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Tackling malnutrition in older patients on the wards
Experts led by Newcastle University are designing and building a system aimed at combating malnutrition in older people in hospitals.
hospitalfoodie is a food and nutrition management system which aims to improve the nutrition of older people by providing a bedside touch screen for entering nutritional requirements, selecting food, helping nursing staff monitor how much was eaten and to alert staff if a patient is missing out on vital nutrients.
In developing the system, a team from Newcastle and Reading Universities and the Glasgow School of Art have brought together their expertise including nutrition, design and health provision and worked with staff at all levels of the NHS including ward staff, catering, management, older people and charities such as the British Association for Parenteral and Enteral Nutrition (BAPEN).
Professor Paula Moynihan from Newcastle University who is leading the mappmal project said: “When they come into the ward the hospitalfoodie automatically prompts staff to carry out nutritional screening and this information is used to calculate their individual requirements.
“The advantages for patients will be numerous – as well as prompting staff to assist patients at mealtimes, hospitalfoodie means patients won’t have to order a meal well in advance. They’ll be able to order through the bedside touch screen and because the patient’s food preferences and dietary restrictions are put in the system it will ensure that they are only offered appropriate food choices.”
Staff will see an image of the food on the bedside touch screen and can then rub away the picture to show the amount of food consumed. The amount of nutrients in the food eaten is then automatically calculated.
The patient’s progress against their daily targets is displayed on the bedside touch screen and the staff interface at the nurses’ station. If the patient has not met their targets for calories or key nutrients, the system will alert staff and suggest appropriate options to make up the shortfall.
The system includes a range of mini-meals packed with calories and nutrients for older people including biscuits and cakes, ice creams, soups and savoury scones. Dr Lisa Methven from the University of Reading said: “Older patients generally have small appetites and do not want to eat large meals, they also often suffer from a deterioration in their ability to taste food. With this in mind we have developed foods that are small portion sizes yet high in nutritional content and taste, to consume any time of day.”
The School of Design at The Glasgow School of Art led on the design and technology aspects of the project including methods to engage with NHS staff and older people, the design of the interfaces and a prototype ward food trolley which is currently being developed along with furniture specially adapted to the needs of older patients to make mealtimes more comfortable and enjoyable. “The system has been designed to be as clear, accurate and easy-to-use for all concerned and has been informed by end user involvement,” said Professor Alastair Macdonald.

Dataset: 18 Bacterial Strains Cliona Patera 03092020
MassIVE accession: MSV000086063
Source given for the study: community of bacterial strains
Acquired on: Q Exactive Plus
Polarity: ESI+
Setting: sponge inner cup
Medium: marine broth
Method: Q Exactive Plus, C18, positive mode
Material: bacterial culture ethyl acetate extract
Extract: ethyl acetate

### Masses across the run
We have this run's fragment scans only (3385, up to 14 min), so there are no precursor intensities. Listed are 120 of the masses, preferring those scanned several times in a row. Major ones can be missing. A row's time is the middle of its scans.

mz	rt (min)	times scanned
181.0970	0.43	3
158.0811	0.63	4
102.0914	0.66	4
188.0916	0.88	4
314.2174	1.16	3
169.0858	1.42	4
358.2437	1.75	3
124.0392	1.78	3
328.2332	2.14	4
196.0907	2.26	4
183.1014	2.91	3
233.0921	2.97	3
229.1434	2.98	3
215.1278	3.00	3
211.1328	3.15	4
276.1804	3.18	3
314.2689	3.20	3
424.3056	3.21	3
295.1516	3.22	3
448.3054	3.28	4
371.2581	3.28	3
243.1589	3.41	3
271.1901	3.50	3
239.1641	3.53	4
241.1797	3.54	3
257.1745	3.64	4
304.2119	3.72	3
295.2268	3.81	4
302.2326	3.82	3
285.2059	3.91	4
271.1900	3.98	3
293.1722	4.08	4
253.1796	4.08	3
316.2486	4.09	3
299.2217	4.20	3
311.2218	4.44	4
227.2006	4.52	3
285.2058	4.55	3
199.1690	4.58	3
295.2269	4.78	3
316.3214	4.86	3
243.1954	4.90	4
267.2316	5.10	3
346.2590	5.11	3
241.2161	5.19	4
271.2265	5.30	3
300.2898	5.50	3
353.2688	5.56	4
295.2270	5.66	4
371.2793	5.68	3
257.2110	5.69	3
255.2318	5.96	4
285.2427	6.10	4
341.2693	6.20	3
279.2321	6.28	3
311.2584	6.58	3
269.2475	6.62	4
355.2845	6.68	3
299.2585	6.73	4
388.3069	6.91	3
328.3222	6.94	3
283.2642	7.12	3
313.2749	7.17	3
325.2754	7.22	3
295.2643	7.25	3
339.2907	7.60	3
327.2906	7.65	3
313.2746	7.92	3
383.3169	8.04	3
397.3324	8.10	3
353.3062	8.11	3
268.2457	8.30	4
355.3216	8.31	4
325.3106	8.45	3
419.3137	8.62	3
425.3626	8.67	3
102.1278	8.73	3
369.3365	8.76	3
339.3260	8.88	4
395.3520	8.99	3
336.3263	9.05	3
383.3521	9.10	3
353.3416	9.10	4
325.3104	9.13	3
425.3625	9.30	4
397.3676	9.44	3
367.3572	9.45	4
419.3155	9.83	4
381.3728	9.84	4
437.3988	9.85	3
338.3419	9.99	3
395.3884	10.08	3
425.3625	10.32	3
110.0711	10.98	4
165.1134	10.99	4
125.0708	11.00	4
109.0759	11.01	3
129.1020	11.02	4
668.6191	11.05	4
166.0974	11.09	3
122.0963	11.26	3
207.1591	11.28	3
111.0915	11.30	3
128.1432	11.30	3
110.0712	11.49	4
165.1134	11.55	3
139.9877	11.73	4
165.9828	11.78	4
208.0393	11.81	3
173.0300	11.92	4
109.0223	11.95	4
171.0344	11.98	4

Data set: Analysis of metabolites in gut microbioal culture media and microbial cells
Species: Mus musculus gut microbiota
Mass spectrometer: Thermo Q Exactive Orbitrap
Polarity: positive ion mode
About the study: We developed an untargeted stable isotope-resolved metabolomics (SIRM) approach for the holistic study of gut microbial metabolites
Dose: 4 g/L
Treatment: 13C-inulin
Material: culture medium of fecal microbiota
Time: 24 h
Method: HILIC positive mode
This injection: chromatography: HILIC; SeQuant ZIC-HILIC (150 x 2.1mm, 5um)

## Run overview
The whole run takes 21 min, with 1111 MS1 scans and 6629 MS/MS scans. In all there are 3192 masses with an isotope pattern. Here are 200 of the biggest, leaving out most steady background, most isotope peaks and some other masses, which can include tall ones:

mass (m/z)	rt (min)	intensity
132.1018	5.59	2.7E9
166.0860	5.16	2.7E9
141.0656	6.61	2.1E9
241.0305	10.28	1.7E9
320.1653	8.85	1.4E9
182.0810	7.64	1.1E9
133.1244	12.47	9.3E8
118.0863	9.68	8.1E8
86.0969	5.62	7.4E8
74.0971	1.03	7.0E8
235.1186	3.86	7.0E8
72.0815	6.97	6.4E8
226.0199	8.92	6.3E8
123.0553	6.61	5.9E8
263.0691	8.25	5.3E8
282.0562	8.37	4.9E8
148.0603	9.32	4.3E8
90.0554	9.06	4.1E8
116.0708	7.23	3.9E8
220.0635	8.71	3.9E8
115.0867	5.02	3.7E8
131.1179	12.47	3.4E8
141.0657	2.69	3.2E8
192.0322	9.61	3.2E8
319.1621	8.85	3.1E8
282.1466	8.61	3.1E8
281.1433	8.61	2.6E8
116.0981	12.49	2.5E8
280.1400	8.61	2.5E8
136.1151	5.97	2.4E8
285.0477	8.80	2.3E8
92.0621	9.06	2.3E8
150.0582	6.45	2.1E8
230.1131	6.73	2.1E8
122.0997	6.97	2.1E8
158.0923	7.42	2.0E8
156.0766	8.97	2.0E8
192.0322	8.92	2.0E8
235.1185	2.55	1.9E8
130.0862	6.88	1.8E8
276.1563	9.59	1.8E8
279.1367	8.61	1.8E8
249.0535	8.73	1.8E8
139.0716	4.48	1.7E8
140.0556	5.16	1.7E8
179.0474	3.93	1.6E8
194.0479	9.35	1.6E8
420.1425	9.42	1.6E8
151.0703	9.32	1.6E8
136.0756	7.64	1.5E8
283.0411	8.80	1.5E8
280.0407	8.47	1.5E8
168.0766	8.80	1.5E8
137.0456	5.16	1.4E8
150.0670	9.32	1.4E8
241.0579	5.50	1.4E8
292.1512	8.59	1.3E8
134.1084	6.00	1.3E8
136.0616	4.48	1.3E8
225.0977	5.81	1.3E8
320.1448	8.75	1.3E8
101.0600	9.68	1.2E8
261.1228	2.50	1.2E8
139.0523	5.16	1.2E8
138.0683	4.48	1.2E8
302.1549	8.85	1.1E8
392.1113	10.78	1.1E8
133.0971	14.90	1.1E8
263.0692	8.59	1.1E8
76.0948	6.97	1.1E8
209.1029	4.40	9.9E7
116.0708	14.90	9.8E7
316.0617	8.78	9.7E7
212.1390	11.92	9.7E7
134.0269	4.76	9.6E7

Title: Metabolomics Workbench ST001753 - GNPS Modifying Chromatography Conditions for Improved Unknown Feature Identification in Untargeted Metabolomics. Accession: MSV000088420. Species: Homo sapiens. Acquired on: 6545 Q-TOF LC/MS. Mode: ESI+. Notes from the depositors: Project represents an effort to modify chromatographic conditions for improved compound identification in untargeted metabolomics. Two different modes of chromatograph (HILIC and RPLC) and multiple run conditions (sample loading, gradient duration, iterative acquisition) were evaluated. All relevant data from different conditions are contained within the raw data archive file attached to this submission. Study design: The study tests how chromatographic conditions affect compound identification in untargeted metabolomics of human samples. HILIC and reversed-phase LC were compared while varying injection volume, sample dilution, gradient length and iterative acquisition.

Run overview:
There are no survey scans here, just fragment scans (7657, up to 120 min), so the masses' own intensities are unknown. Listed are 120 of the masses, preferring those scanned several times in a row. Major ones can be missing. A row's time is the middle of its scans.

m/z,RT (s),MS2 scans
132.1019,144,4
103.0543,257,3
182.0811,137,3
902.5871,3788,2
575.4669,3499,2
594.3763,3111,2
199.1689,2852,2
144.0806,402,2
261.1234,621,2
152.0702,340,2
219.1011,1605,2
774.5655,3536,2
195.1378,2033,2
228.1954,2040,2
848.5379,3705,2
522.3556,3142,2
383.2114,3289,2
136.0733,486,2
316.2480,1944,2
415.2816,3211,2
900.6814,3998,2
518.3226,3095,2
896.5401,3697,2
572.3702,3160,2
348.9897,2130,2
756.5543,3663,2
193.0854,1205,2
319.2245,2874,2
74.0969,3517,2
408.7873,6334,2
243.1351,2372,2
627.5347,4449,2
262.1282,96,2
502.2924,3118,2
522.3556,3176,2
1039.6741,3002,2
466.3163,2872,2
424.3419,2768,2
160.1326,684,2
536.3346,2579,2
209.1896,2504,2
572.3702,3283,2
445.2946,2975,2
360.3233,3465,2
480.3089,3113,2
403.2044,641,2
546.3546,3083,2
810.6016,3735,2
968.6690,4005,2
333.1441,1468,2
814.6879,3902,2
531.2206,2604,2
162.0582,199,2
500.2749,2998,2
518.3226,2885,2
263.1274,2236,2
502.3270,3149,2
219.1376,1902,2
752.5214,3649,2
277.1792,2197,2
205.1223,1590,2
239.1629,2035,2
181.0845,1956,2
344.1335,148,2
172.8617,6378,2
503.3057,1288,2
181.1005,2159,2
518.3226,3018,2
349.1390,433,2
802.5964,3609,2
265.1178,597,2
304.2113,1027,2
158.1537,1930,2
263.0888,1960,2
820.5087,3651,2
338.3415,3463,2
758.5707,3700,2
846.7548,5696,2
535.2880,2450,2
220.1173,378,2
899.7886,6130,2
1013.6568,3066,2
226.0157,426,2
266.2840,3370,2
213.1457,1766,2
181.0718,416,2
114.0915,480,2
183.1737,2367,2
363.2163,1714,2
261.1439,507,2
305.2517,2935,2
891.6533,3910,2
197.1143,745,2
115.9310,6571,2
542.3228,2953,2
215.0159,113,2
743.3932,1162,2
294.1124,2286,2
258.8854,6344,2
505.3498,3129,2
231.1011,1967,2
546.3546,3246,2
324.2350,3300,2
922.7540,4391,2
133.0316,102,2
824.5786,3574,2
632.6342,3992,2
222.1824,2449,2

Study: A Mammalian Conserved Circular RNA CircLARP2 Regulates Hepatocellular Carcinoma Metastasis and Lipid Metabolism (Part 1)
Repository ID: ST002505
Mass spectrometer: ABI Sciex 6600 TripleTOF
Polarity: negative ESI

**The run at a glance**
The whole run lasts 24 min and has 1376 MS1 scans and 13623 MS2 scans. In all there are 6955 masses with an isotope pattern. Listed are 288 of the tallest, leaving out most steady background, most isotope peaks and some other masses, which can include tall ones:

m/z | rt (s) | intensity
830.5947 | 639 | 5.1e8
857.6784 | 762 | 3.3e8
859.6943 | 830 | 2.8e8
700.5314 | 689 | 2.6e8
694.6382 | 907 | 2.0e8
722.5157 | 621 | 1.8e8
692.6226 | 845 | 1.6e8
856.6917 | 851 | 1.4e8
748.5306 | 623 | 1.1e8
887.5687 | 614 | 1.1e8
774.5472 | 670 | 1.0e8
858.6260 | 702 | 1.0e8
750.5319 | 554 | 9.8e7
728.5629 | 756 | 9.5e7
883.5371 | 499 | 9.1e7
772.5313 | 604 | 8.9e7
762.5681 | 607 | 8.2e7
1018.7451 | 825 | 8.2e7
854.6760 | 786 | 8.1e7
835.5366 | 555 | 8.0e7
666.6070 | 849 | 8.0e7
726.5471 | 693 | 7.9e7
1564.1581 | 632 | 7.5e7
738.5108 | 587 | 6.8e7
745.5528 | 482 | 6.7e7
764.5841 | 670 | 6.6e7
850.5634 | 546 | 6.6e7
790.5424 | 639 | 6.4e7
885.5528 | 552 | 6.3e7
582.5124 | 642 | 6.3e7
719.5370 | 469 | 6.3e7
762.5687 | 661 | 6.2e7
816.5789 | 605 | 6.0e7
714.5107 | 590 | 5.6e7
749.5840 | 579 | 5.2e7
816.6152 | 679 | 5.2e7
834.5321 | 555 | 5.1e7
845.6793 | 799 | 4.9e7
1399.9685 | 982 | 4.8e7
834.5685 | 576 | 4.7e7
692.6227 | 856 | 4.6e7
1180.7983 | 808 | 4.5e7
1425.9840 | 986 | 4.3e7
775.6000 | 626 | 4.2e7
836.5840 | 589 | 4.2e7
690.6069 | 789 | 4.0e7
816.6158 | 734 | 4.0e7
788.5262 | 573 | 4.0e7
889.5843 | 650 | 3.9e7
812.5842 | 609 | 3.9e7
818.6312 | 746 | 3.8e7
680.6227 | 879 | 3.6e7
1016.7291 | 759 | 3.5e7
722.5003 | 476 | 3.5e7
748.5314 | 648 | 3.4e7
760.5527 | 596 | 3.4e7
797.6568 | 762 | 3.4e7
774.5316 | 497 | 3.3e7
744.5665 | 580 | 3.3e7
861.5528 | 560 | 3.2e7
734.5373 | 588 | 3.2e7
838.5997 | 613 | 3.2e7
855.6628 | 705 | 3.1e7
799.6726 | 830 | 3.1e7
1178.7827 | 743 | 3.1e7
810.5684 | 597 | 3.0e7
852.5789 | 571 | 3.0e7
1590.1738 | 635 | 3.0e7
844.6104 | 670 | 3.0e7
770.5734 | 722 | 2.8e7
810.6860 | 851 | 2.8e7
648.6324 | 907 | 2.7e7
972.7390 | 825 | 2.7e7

Professor Moynihan added: “Around 40 per cent of older patients are malnourished with those aged over 80 at highest risk and this issue has been highlighted by several charities. It’s currently very difficult for staff to track how much nutrition a patient is getting and this system will help.”
Demonstrating the prototype of the system at the BAPEN conference today (Tues 29th Nov) the mappmal team have already had interest from consultants in several NHS trusts.
“BAPEN is delighted to have been involved in the development of hospitalfoodie and to host its launch on the first day of our Conference”, says Dr Mike Stroud, Chair of BAPEN. “The principles on which hospitalfoodie is based chime completely with BAPEN’s own. BAPEN agrees that hospitals need a whole system approach to tackle variation in delivery of nutritional care, with an emphasis on individual requirements, robust monitoring and ease of provision to back up any shortfall in intake that may put patients at increased and unnecessary risk of malnutrition and poorer health outcomes.”
• patient’s malnutrition gets picked up at admission
• food intake is monitored and shortfalls are acted upon
• the patient gets the foods they like in more suitable portion sizes
• the menu is tailored to the patient’s needs and they can choose closer to meal times
• patient is comfortable and ready for meal times
• patient’s need for assistance at meal times is identified and more trained staff are available
• When the patient leaves the hospital, a discharge summary will facilitate continued nutritional support in the community
published on: 29th November 2011
- Newcastle University is a Russell Group University
- We ranked 12th in The Sunday Times 2011 Survey
- Amongst our peers in 2011 Newcastle is ranked:
- 5th in the UK for employability of its graduates
- 10th in the UK for student satisfaction
- In the UK’s top 12 for research power in Science and Engineering
- We have a world-class reputation for research excellence and are spearheading three major societal challenges that have a significant impact on global society. These themes are: Ageing and Health, Sustainability, and Social Renewal
- Newcastle University is the first UK university to establish a fully owned international branch campus for medicine at its NUMed Campus in Malaysia which opened in 2011